A key challenge to wide-scale deployment of wind energy in the utility grid without subsidies is predicting and minimizing plant-level energy losses—which are currently estimated to be 20% in relatively flat areas, and much higher in regions of complex terrain. Current HPC simulation tools and methods for modeling wind plant performance fall far short due to insufficient model fidelity and inadequate treatment of key phenomena, combined with a lack of computational power necessary to address the wide range of relevant length scales associated with wind plants.
In the Exascale Predictive Wind Plant Flow Physics Modeling project, also referred to as ExaWind, NREL is leading the development of an exascale modeling and simulation capability (coupled fluid and structural mechanics) to understand the fundamental multiphysics, multiscale flow phenomena in large wind plants, including complex terrain. NREL and partners have created a new blade-resolved model of a large modern wind turbine, enabling scientists and engineers to begin understanding the complex flow physics in multi-turbine wind farms that will take advantage of future exascale modeling and simulation capability.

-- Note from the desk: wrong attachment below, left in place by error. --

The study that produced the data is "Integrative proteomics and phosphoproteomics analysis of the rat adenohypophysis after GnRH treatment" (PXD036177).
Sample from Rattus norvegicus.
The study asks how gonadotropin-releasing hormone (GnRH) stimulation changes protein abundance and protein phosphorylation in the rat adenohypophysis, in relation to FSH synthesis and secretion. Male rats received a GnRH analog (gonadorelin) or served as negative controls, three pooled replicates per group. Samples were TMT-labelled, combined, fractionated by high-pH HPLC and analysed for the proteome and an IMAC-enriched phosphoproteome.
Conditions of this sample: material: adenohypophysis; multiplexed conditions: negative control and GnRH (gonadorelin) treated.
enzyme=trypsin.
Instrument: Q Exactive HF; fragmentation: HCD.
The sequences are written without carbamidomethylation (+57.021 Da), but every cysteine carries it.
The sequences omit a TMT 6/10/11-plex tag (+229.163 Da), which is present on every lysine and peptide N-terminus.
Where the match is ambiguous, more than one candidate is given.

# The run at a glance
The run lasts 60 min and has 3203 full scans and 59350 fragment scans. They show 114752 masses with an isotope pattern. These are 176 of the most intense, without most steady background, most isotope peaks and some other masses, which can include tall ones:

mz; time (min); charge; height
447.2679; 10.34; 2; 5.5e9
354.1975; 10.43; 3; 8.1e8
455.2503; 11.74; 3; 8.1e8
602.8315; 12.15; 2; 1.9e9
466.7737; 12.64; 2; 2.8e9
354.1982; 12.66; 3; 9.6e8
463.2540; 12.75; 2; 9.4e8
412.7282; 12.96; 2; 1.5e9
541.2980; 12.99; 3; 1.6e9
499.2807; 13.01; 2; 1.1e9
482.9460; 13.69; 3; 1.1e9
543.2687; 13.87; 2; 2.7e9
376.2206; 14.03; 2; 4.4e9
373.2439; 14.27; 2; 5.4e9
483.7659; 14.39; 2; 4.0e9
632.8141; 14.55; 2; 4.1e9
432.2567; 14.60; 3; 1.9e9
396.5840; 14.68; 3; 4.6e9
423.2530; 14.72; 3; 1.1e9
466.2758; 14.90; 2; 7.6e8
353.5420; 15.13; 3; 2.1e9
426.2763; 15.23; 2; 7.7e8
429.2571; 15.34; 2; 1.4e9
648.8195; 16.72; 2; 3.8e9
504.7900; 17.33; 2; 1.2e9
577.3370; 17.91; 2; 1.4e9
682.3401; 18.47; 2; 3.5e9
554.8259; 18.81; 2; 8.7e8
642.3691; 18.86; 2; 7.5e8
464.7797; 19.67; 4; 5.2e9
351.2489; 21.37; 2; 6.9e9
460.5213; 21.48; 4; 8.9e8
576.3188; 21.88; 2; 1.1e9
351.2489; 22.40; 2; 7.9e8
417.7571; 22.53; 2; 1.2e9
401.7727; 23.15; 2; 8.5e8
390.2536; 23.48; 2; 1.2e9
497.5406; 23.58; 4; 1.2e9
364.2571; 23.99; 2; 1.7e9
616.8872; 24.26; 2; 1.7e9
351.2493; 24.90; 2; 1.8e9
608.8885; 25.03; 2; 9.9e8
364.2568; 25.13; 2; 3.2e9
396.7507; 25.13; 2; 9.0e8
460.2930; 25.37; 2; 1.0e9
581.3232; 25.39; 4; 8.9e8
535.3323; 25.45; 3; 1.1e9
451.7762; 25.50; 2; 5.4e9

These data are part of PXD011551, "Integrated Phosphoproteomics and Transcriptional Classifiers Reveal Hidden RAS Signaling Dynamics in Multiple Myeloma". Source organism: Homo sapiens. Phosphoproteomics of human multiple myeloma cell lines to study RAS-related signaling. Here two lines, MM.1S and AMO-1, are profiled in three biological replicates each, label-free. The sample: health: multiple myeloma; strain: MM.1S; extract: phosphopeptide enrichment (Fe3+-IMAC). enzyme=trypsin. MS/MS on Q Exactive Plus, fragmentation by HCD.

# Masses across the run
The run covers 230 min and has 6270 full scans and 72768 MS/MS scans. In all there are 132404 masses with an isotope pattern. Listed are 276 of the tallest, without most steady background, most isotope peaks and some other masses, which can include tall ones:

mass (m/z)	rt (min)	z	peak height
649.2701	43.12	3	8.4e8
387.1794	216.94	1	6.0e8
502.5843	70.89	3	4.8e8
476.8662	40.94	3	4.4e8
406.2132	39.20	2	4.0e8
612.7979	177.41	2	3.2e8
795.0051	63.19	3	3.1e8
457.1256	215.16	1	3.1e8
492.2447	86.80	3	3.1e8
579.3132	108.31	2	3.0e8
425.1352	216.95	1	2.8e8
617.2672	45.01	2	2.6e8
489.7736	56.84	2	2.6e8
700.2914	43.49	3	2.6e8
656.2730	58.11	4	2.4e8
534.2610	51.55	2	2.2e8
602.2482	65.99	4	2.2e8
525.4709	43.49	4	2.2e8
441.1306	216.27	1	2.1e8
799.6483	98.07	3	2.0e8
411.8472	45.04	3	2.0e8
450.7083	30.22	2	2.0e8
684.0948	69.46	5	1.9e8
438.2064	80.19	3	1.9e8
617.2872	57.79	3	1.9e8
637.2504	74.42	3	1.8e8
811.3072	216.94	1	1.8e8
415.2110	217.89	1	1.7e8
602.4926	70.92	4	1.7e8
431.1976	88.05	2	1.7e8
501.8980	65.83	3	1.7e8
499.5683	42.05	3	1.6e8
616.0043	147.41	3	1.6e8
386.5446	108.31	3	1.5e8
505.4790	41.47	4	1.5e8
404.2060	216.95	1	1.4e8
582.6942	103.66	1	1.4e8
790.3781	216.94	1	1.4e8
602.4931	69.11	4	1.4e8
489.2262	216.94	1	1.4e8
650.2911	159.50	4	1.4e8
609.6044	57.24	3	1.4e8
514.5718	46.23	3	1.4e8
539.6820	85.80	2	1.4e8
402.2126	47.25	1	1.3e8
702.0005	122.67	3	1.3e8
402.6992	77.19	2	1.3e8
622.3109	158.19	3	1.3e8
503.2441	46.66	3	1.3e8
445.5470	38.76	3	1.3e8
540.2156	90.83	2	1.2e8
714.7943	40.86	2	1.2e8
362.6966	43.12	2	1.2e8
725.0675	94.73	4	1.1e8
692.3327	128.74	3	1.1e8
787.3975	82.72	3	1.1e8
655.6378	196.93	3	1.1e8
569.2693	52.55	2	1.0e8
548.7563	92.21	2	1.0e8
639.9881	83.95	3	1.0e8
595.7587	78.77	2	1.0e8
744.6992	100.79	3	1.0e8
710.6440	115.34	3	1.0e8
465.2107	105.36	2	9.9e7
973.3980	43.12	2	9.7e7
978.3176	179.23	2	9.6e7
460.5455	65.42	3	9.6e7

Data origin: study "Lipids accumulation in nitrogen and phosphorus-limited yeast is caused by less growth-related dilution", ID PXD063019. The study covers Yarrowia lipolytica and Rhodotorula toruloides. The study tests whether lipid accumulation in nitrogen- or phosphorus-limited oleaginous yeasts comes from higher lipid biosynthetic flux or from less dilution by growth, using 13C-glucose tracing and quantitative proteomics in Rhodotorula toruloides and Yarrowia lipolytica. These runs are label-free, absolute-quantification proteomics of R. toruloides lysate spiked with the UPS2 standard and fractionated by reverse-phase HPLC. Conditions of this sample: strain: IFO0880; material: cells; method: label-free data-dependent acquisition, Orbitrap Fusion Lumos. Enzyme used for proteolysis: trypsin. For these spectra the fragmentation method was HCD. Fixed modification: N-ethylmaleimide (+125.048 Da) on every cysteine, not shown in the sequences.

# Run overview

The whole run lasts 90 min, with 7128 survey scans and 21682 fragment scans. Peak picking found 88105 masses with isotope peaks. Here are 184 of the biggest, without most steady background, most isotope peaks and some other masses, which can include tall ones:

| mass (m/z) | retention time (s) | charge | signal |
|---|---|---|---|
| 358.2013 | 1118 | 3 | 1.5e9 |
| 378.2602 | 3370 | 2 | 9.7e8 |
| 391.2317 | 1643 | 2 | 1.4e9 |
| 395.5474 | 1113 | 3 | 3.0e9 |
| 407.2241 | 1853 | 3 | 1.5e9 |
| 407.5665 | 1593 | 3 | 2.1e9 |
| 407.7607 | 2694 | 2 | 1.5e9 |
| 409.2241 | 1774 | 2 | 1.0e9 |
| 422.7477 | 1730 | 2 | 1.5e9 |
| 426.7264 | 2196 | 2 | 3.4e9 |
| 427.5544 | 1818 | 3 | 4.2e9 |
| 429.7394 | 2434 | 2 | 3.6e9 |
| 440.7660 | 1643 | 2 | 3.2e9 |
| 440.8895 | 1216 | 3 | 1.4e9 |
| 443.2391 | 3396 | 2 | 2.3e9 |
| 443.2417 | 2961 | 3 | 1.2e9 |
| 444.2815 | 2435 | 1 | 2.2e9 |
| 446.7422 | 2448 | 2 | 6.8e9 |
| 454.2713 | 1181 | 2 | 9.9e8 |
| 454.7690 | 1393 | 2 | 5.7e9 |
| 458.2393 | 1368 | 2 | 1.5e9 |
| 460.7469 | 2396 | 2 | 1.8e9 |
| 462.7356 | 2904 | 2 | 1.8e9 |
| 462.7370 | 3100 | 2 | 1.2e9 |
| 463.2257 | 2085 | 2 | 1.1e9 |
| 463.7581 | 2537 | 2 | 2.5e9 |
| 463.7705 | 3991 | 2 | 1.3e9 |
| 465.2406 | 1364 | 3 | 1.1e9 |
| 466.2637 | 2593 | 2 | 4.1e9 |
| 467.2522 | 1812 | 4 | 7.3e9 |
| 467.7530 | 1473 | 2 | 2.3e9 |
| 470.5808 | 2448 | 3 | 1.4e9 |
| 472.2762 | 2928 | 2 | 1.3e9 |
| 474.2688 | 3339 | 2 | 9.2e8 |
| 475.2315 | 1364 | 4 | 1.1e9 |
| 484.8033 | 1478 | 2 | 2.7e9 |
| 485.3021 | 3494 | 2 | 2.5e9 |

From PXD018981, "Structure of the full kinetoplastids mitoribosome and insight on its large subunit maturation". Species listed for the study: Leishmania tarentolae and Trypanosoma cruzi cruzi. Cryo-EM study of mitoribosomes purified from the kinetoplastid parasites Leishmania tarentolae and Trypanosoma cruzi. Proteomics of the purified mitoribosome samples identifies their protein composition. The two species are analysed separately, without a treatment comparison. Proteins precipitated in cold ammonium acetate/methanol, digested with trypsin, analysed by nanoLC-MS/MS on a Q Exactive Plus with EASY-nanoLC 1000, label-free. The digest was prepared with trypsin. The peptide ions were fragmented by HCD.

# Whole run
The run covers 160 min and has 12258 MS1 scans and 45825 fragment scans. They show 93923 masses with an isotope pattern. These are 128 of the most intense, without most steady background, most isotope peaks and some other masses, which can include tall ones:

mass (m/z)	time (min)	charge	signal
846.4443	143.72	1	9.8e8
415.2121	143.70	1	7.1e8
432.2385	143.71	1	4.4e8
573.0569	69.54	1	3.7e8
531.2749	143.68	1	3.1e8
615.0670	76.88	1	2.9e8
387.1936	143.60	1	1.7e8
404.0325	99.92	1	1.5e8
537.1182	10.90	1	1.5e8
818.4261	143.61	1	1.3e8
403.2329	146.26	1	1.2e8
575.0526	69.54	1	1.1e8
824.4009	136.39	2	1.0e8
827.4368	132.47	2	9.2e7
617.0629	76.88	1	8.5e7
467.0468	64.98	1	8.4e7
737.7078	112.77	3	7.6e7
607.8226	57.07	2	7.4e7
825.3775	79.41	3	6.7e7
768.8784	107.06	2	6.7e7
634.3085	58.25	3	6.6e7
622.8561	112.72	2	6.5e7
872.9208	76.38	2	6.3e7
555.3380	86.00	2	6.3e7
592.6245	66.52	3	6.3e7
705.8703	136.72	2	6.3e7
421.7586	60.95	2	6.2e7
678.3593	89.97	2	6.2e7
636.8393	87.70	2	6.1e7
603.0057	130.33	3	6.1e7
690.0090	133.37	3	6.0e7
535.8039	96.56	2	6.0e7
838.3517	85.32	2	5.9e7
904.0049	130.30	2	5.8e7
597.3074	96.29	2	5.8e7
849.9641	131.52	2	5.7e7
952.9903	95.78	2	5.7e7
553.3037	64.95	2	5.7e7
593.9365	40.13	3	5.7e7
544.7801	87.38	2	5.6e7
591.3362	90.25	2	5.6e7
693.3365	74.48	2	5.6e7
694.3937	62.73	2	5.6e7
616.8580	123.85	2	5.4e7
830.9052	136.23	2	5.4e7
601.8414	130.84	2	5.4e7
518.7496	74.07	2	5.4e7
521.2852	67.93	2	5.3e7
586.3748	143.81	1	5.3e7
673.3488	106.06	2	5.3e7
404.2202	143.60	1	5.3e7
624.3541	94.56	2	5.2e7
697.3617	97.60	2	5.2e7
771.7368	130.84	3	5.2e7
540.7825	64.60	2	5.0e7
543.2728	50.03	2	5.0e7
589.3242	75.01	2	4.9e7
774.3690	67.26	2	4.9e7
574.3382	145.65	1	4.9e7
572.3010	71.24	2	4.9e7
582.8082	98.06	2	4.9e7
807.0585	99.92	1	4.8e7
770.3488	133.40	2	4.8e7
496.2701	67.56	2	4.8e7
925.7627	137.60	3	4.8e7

ExaWind will result in advancements in the development of a next-generation wind farm simulation capability and the understanding of how the capability can answer important science questions challenging the wind energy community. It will also ensure new wind farm simulation code scales well on today’s petascale systems and is well positioned to utilize first-generation U.S. exascale systems.